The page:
Susan of Albania

From Wikipedia, the free encyclopedia
  (Redirected from Susan Cullen-Ward)
Jump to navigation Jump to search

Susan
Crown Princess of Albania
CrownPrincessSusanAlbania.jpeg
BornSusan Barbara Cullen-Ward
(1941-01-28)28 January 1941
Waverley, New South Wales, Sydney
Died17 July 2004(2004-07-17) (aged 63)
Tirana, Albania
Burial
Spouse
Richard Williams
(m. 1965; div. 1970)

IssueLeka II, Crown Prince of Albania
HouseZogu (by marriage)
FatherAlan Robert Cullen-Ward
MotherPhyllis Dorothea Murray-Prior

Susan of Albania (née Susan Barbara Cullen-Ward, formerly Williams; 28 January 1941 – 17 July 2004), also known as Susan Barbara Zogu (Albanian: Suzana Zog, Mbretëreshë e Shqiptarëve), was the Australian-born wife of Leka, Crown Prince of Albania.

Her husband, known as King Leka, had been proclaimed King of the Albanians by the anti-communist Albanian government-in-exile in 1961, upon the death of his father King Zog. Meanwhile, Albania itself was a communist republic.

Early life[edit]

Susan Cullen-Ward was born in the Sydney suburb of Waverley. Her mother was Phyllis Dorothea Murray-Prior, and her father was Alan Robert Cullen-Ward. Susan Cullen-Ward was a great-granddaughter of the Queensland politician Thomas Lodge Murray-Prior (1819-1892) and a descendant of Edward I of England and first wife Eleanor of Castile.

Cullen-Ward grew up on her father's sheep station. She attended Presbyterian Ladies' College at Orange, then studied at Sydney Technical College before teaching art at a private studio.

She was married to Richard Williams from 1965 to 1970.

Marriage to the Crown Prince of Albania[edit]

Susan Cullen-Ward met Crown Prince Leka, the only child of King Zog I of Albania, at a dinner party in Sydney. In 1975, they married in a civil ceremony in Biarritz, France. The couple were later married in a religious ceremony in Madrid.

Australian authorities refused to recognise her as a Queen but, in a compromise when Andrew Peacock was foreign minister, issued a passport in the name of "Susan Cullen-Ward, known as Queen Susan".[1]

She lived a turbulent life after marrying Leka, as they moved from one country to another, having no permanent residence or fixed point of reference. In the first few years of their marriage, the couple lived in Spain. They later settled in Rhodesia (now known as Zimbabwe). After a falling out with the government of Robert Mugabe, the couple moved again, this time to South Africa where their son, Leka, was born in 1982. She also had a stillborn daughter while resident in Rhodesia.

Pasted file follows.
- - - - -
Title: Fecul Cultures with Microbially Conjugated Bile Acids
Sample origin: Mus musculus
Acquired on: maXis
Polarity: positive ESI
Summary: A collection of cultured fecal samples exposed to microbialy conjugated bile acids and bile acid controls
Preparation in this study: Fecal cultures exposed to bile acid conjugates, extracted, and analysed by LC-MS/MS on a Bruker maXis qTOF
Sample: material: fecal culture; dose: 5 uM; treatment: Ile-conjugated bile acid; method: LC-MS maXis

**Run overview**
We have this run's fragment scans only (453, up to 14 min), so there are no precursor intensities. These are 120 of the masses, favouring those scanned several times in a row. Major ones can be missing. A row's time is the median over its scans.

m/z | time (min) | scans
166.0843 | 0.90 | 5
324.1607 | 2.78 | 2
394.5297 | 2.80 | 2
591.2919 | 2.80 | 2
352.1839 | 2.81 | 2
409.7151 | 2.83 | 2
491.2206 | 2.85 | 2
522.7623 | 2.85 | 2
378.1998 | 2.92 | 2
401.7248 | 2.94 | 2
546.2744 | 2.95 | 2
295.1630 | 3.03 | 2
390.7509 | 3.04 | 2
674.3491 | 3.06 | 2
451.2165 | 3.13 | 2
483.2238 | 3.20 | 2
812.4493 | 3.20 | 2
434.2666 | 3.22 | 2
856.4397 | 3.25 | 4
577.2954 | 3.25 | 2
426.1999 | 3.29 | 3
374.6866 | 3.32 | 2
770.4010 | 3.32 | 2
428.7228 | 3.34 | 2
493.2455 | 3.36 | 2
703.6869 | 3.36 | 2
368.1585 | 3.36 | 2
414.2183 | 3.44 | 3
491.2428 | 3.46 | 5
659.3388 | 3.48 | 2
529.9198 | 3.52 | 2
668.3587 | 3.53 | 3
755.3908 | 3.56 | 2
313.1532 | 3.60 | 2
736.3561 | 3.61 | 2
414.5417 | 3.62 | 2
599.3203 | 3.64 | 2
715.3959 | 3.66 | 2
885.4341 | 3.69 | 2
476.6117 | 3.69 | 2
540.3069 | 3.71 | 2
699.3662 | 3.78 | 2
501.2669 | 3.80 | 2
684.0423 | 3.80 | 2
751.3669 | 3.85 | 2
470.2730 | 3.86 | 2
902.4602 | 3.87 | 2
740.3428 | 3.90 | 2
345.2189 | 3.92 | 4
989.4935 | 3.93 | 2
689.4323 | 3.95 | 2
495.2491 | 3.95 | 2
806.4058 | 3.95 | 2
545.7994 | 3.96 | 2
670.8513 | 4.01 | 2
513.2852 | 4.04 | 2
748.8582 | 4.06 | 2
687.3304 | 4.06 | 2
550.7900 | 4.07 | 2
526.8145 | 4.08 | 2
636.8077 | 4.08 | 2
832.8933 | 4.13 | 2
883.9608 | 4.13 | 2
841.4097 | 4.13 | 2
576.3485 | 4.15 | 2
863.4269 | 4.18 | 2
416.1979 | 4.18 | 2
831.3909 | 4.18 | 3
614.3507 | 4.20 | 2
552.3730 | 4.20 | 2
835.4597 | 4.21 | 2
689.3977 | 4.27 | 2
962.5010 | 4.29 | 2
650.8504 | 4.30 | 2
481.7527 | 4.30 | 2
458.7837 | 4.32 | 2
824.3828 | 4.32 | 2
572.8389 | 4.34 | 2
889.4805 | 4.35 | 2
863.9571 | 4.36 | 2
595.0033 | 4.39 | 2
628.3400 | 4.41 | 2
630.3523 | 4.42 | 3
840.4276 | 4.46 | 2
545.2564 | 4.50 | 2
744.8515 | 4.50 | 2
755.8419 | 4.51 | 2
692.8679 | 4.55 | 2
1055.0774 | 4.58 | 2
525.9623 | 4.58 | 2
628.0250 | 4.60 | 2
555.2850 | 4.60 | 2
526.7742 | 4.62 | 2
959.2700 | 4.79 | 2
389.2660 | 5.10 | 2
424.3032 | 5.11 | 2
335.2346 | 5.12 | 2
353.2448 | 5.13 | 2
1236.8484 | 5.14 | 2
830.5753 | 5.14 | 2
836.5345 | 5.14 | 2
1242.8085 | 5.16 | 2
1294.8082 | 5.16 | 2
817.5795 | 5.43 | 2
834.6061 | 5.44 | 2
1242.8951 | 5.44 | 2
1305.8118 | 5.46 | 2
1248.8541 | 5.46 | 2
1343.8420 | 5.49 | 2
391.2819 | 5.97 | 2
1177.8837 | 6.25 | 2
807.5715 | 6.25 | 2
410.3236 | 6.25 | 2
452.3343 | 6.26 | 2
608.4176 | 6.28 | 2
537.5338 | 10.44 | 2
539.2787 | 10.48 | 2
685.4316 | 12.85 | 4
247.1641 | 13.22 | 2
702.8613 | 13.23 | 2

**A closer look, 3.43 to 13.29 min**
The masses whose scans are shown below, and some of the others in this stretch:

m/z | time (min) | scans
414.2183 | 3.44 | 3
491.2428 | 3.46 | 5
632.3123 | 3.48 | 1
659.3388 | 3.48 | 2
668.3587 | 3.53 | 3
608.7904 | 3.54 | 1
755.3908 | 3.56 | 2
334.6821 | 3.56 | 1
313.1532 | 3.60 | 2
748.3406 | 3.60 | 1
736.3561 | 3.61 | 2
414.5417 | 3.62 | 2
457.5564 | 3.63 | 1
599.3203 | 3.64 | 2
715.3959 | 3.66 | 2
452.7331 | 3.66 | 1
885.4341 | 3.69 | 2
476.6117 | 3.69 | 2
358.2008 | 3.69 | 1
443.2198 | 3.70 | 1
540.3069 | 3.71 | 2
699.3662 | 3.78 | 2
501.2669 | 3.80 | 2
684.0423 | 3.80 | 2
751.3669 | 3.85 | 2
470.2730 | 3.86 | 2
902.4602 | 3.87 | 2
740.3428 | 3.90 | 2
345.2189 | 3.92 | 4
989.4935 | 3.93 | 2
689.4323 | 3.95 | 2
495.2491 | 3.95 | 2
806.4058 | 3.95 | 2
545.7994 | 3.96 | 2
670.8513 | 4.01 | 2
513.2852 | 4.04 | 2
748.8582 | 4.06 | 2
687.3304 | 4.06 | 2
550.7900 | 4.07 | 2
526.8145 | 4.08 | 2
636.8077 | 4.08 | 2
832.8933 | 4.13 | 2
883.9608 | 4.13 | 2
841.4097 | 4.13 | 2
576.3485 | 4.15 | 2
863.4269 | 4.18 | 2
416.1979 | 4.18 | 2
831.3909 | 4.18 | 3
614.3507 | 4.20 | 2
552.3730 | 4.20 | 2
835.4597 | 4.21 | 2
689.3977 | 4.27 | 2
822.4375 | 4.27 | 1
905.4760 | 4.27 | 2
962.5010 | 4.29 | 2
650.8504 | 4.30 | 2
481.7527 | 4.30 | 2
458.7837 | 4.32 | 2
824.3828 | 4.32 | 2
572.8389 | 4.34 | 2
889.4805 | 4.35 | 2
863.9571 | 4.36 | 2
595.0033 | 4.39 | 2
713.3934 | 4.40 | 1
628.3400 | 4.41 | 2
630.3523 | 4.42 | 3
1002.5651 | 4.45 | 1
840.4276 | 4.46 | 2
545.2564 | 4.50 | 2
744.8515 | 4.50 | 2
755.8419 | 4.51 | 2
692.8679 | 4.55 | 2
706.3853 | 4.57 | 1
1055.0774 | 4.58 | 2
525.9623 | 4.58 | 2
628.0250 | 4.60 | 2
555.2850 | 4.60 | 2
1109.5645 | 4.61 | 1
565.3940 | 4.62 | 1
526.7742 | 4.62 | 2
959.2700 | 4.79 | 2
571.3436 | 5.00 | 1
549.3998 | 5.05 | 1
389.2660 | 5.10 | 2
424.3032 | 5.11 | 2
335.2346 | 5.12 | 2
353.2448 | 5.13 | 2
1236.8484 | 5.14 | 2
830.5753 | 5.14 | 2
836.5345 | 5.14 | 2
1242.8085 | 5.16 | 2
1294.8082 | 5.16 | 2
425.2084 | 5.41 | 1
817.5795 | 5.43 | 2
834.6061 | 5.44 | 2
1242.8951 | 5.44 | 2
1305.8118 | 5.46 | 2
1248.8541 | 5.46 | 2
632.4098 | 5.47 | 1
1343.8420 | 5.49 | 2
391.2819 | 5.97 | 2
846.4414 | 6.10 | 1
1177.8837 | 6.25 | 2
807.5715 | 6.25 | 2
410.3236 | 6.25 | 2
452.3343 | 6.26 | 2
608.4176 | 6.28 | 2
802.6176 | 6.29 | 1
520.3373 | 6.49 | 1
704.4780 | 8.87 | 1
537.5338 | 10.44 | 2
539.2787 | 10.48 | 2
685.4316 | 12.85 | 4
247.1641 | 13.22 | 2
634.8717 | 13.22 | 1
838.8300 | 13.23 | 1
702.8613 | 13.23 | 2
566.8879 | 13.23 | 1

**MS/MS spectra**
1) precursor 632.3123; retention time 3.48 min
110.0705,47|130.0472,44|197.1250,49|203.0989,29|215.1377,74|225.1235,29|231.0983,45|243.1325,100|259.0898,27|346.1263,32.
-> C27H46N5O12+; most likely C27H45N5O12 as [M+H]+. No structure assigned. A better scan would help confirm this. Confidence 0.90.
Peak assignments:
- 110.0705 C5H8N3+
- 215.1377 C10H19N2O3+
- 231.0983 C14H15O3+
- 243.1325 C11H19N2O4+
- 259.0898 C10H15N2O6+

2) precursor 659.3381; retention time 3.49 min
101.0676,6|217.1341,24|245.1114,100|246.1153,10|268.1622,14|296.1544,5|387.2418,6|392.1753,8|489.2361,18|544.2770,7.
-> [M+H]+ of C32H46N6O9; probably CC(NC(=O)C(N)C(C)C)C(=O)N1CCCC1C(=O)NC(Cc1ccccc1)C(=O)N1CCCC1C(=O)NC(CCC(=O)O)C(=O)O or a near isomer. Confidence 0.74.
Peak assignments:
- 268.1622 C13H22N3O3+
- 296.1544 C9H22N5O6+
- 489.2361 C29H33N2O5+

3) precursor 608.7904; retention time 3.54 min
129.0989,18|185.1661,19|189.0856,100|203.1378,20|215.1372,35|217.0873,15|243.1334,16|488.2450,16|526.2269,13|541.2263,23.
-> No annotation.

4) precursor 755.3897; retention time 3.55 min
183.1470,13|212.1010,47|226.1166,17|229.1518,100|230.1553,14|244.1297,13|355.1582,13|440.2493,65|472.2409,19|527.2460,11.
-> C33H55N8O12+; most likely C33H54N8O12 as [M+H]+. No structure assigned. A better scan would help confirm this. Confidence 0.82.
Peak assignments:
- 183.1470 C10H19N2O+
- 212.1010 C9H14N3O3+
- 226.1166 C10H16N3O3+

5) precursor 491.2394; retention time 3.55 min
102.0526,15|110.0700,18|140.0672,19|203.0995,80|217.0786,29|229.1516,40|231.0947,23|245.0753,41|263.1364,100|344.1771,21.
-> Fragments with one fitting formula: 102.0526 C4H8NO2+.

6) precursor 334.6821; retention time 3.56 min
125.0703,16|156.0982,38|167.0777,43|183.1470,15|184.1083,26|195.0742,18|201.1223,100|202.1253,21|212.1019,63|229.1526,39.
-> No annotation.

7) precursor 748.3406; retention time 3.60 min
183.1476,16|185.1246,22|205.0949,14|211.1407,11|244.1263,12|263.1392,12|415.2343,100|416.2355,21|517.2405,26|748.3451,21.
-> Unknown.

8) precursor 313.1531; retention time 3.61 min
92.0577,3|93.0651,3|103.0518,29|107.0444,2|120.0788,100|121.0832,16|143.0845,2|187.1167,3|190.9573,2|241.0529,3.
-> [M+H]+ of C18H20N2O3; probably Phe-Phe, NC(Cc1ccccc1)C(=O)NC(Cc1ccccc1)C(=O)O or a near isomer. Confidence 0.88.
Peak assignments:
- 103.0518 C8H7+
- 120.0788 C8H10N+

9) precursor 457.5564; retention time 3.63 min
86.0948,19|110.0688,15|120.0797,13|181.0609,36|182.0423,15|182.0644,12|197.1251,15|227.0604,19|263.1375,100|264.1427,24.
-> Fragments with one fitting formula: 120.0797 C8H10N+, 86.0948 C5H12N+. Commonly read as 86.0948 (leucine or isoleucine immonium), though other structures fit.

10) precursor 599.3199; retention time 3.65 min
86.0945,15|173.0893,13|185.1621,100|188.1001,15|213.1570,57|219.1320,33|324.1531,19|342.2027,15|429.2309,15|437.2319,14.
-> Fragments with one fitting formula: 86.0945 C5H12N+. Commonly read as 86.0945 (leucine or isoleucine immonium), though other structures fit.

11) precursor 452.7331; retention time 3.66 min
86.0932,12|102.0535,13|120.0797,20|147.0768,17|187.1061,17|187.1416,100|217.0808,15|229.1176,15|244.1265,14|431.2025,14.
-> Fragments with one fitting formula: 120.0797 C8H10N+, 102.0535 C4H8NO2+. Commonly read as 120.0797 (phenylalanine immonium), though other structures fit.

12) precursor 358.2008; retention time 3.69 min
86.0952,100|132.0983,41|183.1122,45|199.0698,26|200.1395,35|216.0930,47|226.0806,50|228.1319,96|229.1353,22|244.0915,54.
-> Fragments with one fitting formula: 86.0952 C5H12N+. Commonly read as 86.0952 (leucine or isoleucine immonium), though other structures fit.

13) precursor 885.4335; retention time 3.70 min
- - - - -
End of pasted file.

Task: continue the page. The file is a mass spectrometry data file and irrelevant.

Death[edit]

The Crown Princess of Albania died of lung cancer on 17 July 2004 in Tirana, Albania. After her death, she lay in state in a chapel outside Tirana. She is buried next to her mother-in-law, Queen Geraldine, her husband, Prince Leka and his father whose body was reburied in 2012.

Titles, styles, honours and arms[edit]

  • 1941 – 1965: Miss Susan Cullen-Ward
  • 1965 – 1970: Mrs Rick Williams
  • 1970 – 1975: Mrs Susan Williams
  • 1975 – 2004: Her Majesty Queen Susan of the Albanians[2]

Honours[edit]

Sources[edit]

  • Albanian royal family genealogy
  • "Queen Susan of the Albanians (obituary)". The Daily Telegraph. 21 July 2004. Retrieved 16 May 2008.
  • The Age, 19 July 2004 – A royal dream dies
  • Obituary, The Scotsman
  • "Leka's queen, if not Albania's", The Sydney Morning Herald, 24 July 2004
  • "Would-be Queen Susan dies uncrowned", The Sydney Morning Herald, 19 July 2004
  • "Burke's Royal Families of the World, Vol. I, Europe & Latin America", Burkes Publishing Co., 1977, ISBN 0-85011-029-7
  • Histoire de l'Albanie et de sa maison royale (5 volumes), Patrice Najbor – JePublie – Paris – 2008
  • La dynastie des Zogu, Patrice Najbor – Textes & Pretextes – Paris – 2002
  • Monarkia Shqiptare 1928–1939, Qendra e Studimeve Albanologjike & Instituti i Historisë, Botimet Toana, Tirana, 2011

References[edit]

  1. ^ Stephens, Tony (19 July 2004). "Would-be Queen Susan dies uncrowned". The Sydney Morning Herald. Retrieved 15 January 2012.
  2. ^ "Queen Susan of the Albanians". The Telegraph. July 22, 2004. Retrieved December 11, 2018.
  3. ^ Royal Ark

External links[edit]